Mobile Gadgets Measure Meals on the Go

By Michael Applebaum, MD, JD, FCLM

If you had occasion to read a prior rant entitled “HDTV” you already know that I am asked to consult on new technology.  If you have not read the rant, let me inform you that I am asked to consult on new technology.

I got a call very recently about a news article that appears, in part, below.  I was asked my opinion about this technology.  The article is from December 10, 2004.  Where ellipsis appear, I have removed text for purposes of fair use and which I deemed unnecessary.

Mobile Gadgets Measure Meals on the Go


SAN JOSE, Calif. (AP) - The most popular dieting brands are now weighing in with calorie counters and nutritional guides designed for personal digital assistants and combination PDA-mobile phones. Just in time for the season of bountiful temptation.

Weight Watchers International Inc. released this week a program for Palm-based gadgets that works hand-in-hand with the company's online services. It helps record a dieting disciple's progress, eliminates the need for carrying a weekly logbook and shrinks the 25,000-item food database that normally fits into a two-inch-thick reference book into a pocketable gizmo.

Devotees of Atkins Nutritionals Inc. will have to wait a little longer. The company says it will begin offering early next year Atkins 2Go, a carbohydrate guide and weight-loss tracker for cell phones along with mobile software developer Digital Chocolate Inc. A version for Palm-based PDAs, developed by NoviiMedia, is expected to debut in January.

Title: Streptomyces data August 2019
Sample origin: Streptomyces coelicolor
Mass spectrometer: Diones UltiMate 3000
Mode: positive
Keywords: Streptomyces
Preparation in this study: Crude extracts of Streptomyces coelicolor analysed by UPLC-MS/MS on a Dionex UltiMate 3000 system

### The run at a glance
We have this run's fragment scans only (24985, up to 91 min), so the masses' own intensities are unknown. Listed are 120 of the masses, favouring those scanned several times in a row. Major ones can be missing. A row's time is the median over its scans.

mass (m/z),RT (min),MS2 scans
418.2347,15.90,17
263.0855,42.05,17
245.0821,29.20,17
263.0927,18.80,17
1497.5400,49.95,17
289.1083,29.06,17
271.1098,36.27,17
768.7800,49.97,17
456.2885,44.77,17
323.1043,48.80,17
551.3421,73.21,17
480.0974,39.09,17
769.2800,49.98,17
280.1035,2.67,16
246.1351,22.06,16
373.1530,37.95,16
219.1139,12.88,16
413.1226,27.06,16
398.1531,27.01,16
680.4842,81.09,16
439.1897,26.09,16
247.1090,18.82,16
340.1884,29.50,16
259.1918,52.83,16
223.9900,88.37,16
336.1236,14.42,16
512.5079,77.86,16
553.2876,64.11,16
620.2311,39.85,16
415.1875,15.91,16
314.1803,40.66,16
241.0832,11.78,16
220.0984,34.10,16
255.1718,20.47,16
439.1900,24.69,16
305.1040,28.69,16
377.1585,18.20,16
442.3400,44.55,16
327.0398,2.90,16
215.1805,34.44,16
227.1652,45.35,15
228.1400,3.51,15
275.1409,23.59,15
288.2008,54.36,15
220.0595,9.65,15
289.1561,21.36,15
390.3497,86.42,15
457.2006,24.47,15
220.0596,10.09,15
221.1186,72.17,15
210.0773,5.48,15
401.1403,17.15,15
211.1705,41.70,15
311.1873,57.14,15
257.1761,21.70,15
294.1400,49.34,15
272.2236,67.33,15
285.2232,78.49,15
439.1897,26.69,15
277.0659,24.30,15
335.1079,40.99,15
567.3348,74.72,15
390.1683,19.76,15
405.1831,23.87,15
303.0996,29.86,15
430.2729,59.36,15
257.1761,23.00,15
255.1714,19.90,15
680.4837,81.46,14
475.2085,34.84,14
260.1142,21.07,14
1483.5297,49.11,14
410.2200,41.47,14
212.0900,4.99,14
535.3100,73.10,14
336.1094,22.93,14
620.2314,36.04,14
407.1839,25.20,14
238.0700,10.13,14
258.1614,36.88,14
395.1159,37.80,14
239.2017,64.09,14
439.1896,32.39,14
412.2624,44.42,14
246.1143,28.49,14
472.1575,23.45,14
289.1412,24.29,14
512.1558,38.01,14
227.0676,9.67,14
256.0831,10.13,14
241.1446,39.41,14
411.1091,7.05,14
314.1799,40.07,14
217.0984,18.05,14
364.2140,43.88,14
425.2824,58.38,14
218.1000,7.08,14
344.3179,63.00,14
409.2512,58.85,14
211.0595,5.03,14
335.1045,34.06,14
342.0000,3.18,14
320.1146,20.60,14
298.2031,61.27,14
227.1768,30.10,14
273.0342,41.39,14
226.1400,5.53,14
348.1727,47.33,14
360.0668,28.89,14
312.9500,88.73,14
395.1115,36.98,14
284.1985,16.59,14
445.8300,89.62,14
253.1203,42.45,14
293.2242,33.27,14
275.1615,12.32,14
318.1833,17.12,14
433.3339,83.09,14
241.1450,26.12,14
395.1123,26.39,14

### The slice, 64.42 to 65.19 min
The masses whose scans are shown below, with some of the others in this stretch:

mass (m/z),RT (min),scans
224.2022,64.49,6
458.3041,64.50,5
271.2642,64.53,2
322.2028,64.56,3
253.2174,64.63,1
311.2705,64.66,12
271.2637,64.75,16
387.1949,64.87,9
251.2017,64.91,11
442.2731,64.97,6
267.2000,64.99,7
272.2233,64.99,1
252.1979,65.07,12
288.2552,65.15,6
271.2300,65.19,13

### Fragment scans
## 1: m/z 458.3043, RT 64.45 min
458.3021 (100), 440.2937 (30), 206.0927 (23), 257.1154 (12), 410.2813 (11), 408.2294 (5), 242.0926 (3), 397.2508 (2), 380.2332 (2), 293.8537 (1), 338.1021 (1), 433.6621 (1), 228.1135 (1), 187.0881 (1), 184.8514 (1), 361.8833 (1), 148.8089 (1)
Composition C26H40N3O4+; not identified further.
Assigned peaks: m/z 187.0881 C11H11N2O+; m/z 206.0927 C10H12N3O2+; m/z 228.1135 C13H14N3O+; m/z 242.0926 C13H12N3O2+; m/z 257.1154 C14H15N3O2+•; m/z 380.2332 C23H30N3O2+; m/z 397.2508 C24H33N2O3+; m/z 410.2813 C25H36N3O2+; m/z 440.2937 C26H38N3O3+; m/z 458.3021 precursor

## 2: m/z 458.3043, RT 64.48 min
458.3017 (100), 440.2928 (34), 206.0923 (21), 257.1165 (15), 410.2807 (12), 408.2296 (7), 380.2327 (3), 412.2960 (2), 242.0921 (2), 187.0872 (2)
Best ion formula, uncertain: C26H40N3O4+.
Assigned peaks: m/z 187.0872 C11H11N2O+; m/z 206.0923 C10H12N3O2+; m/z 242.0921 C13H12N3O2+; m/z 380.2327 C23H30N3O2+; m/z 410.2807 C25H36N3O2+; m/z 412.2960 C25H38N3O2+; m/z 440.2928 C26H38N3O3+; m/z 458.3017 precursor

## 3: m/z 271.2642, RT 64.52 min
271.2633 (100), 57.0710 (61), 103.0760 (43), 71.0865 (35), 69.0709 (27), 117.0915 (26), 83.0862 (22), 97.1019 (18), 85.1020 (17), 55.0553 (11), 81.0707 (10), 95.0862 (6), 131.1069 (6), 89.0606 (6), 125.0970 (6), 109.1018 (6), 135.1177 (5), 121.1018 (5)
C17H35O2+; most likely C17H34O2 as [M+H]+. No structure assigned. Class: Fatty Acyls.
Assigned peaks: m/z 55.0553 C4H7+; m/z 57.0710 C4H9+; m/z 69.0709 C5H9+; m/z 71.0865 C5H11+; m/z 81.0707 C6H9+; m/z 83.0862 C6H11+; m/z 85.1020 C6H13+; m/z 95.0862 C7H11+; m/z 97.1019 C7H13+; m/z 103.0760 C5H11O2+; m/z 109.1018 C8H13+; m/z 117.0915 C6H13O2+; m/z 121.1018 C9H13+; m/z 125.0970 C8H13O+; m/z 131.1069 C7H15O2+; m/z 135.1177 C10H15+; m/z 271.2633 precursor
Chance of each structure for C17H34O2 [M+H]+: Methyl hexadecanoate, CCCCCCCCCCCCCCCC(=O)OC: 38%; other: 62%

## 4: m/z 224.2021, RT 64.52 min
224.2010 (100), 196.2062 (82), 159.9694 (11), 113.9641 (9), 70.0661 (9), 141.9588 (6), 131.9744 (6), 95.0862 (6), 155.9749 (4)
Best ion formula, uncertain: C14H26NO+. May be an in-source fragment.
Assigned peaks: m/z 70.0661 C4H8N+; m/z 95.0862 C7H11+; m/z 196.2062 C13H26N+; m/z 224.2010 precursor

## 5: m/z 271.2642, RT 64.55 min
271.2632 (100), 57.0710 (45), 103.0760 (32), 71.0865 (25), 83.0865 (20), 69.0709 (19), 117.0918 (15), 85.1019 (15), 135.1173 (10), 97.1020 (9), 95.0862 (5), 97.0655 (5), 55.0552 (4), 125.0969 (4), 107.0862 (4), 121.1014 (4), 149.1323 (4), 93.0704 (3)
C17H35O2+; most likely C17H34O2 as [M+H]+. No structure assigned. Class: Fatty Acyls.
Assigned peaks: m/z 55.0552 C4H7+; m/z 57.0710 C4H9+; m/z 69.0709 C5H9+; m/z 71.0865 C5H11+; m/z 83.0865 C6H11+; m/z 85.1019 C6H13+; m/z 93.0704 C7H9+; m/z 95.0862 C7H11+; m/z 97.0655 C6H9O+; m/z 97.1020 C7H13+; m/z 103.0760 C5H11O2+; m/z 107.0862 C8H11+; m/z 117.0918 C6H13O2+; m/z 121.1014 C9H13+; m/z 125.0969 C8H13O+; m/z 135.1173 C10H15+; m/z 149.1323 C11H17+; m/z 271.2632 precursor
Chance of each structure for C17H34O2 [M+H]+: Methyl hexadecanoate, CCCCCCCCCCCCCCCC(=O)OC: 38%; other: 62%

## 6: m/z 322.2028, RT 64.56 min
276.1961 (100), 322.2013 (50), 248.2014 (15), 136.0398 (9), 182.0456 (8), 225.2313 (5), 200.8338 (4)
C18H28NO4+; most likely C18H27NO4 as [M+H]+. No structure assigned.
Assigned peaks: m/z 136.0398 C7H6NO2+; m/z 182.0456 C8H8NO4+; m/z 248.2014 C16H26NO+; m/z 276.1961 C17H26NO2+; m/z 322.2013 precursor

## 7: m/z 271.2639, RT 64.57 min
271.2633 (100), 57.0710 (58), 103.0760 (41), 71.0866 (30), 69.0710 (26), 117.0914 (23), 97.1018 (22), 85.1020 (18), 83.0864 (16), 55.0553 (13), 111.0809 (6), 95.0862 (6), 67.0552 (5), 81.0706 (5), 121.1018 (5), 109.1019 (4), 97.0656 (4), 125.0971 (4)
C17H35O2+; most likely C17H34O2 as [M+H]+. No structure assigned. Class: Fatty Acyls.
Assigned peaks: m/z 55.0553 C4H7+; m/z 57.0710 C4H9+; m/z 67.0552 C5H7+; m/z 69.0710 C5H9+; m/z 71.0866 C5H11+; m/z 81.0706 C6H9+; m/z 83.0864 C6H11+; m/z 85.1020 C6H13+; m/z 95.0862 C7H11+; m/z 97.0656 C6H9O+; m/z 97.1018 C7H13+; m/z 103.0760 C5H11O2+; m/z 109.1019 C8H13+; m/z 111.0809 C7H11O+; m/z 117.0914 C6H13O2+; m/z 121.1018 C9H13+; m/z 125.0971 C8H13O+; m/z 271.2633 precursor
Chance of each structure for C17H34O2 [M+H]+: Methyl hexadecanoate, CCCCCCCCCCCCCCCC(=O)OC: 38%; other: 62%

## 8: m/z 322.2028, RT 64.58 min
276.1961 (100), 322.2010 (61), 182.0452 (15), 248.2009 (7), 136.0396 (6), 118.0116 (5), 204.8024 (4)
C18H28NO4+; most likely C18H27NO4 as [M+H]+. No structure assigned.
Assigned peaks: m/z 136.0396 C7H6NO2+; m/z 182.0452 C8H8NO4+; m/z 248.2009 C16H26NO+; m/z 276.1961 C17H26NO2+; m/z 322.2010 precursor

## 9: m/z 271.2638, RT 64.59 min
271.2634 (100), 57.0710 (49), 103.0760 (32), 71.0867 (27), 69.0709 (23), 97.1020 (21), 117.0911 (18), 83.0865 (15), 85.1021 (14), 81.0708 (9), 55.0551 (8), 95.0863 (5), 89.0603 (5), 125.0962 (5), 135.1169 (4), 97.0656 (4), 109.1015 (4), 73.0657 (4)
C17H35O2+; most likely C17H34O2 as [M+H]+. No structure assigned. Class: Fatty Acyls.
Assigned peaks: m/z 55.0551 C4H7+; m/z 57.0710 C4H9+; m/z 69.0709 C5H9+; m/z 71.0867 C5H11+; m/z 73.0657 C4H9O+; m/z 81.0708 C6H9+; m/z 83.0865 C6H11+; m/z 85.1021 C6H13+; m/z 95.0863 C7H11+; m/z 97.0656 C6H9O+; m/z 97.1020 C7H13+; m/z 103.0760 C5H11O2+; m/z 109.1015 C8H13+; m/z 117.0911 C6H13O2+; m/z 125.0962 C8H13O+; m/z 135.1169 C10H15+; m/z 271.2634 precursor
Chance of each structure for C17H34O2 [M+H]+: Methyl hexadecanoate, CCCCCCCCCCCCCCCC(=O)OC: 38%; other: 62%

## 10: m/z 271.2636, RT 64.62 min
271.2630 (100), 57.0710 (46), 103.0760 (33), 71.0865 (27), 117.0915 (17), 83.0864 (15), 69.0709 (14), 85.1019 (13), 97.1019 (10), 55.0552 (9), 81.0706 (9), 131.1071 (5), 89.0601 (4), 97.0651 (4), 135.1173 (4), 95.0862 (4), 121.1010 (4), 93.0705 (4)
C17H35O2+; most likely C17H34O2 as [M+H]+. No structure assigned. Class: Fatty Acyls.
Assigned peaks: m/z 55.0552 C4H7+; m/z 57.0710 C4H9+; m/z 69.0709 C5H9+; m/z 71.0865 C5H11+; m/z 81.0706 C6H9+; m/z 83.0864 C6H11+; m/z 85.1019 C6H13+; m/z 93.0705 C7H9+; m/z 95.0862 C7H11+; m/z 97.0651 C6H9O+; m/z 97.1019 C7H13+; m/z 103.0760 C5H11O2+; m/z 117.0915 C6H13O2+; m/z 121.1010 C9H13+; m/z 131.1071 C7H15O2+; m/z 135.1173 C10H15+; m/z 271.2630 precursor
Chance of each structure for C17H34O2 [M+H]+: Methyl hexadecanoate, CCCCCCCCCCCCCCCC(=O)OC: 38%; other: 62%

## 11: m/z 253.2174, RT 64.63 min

Other diet purveyors, including the South Beach Diet, say they hope to offer similar nutritional guides and weight-tracking services for mobile devices soon.

"We think of it as a global positioning system for their weight loss journey," said Scott Parlee, director of product development at "They can check how many points they've earned on the spot, whether at the gym or at a restaurant. It allows them to stay on course."

(name withheld) now has breakfast, lunch and dinner with his digital handheld every day…

"Knowledge is power, and no matter where I am now, I can find out whether what I think is healthy to eat is bad, or whether what looks bad to eat is actually good," said (name withheld), of Elm Grove, Wis.

…At Handango, a popular Web site that sells applications designed for cell phones and PDAs, about 400,000 people have paid $20 to download the Diet & Exercise Assistant, one of the best sellers in the health category.

Handango executives say they're excited that the dieting heavyweights are going mobile, bringing along millions of potential customers…

…Weight Watchers is targeting the estimated 30 percent of its followers who already own a PDA and hopes others will buy new mobile devices - which start about $99 - just to help them keep count.

There are several important themes in this article:

1. They make money.

2. You spend money.

3. It is the money you spend that they make.

Diet programs for handheld devices have been around like forever.  We are still fat.  The diets that will be coming to a handheld near you have been around like forever.  We are still fat.  Even the youngest, Art Agatston’s South Beach Diet, which is Bob Atkins’ lite, and still unproven as better than the original for purposes of Draconian short-lived weight loss, has been around in its prior iteration like forever.  We are still fat.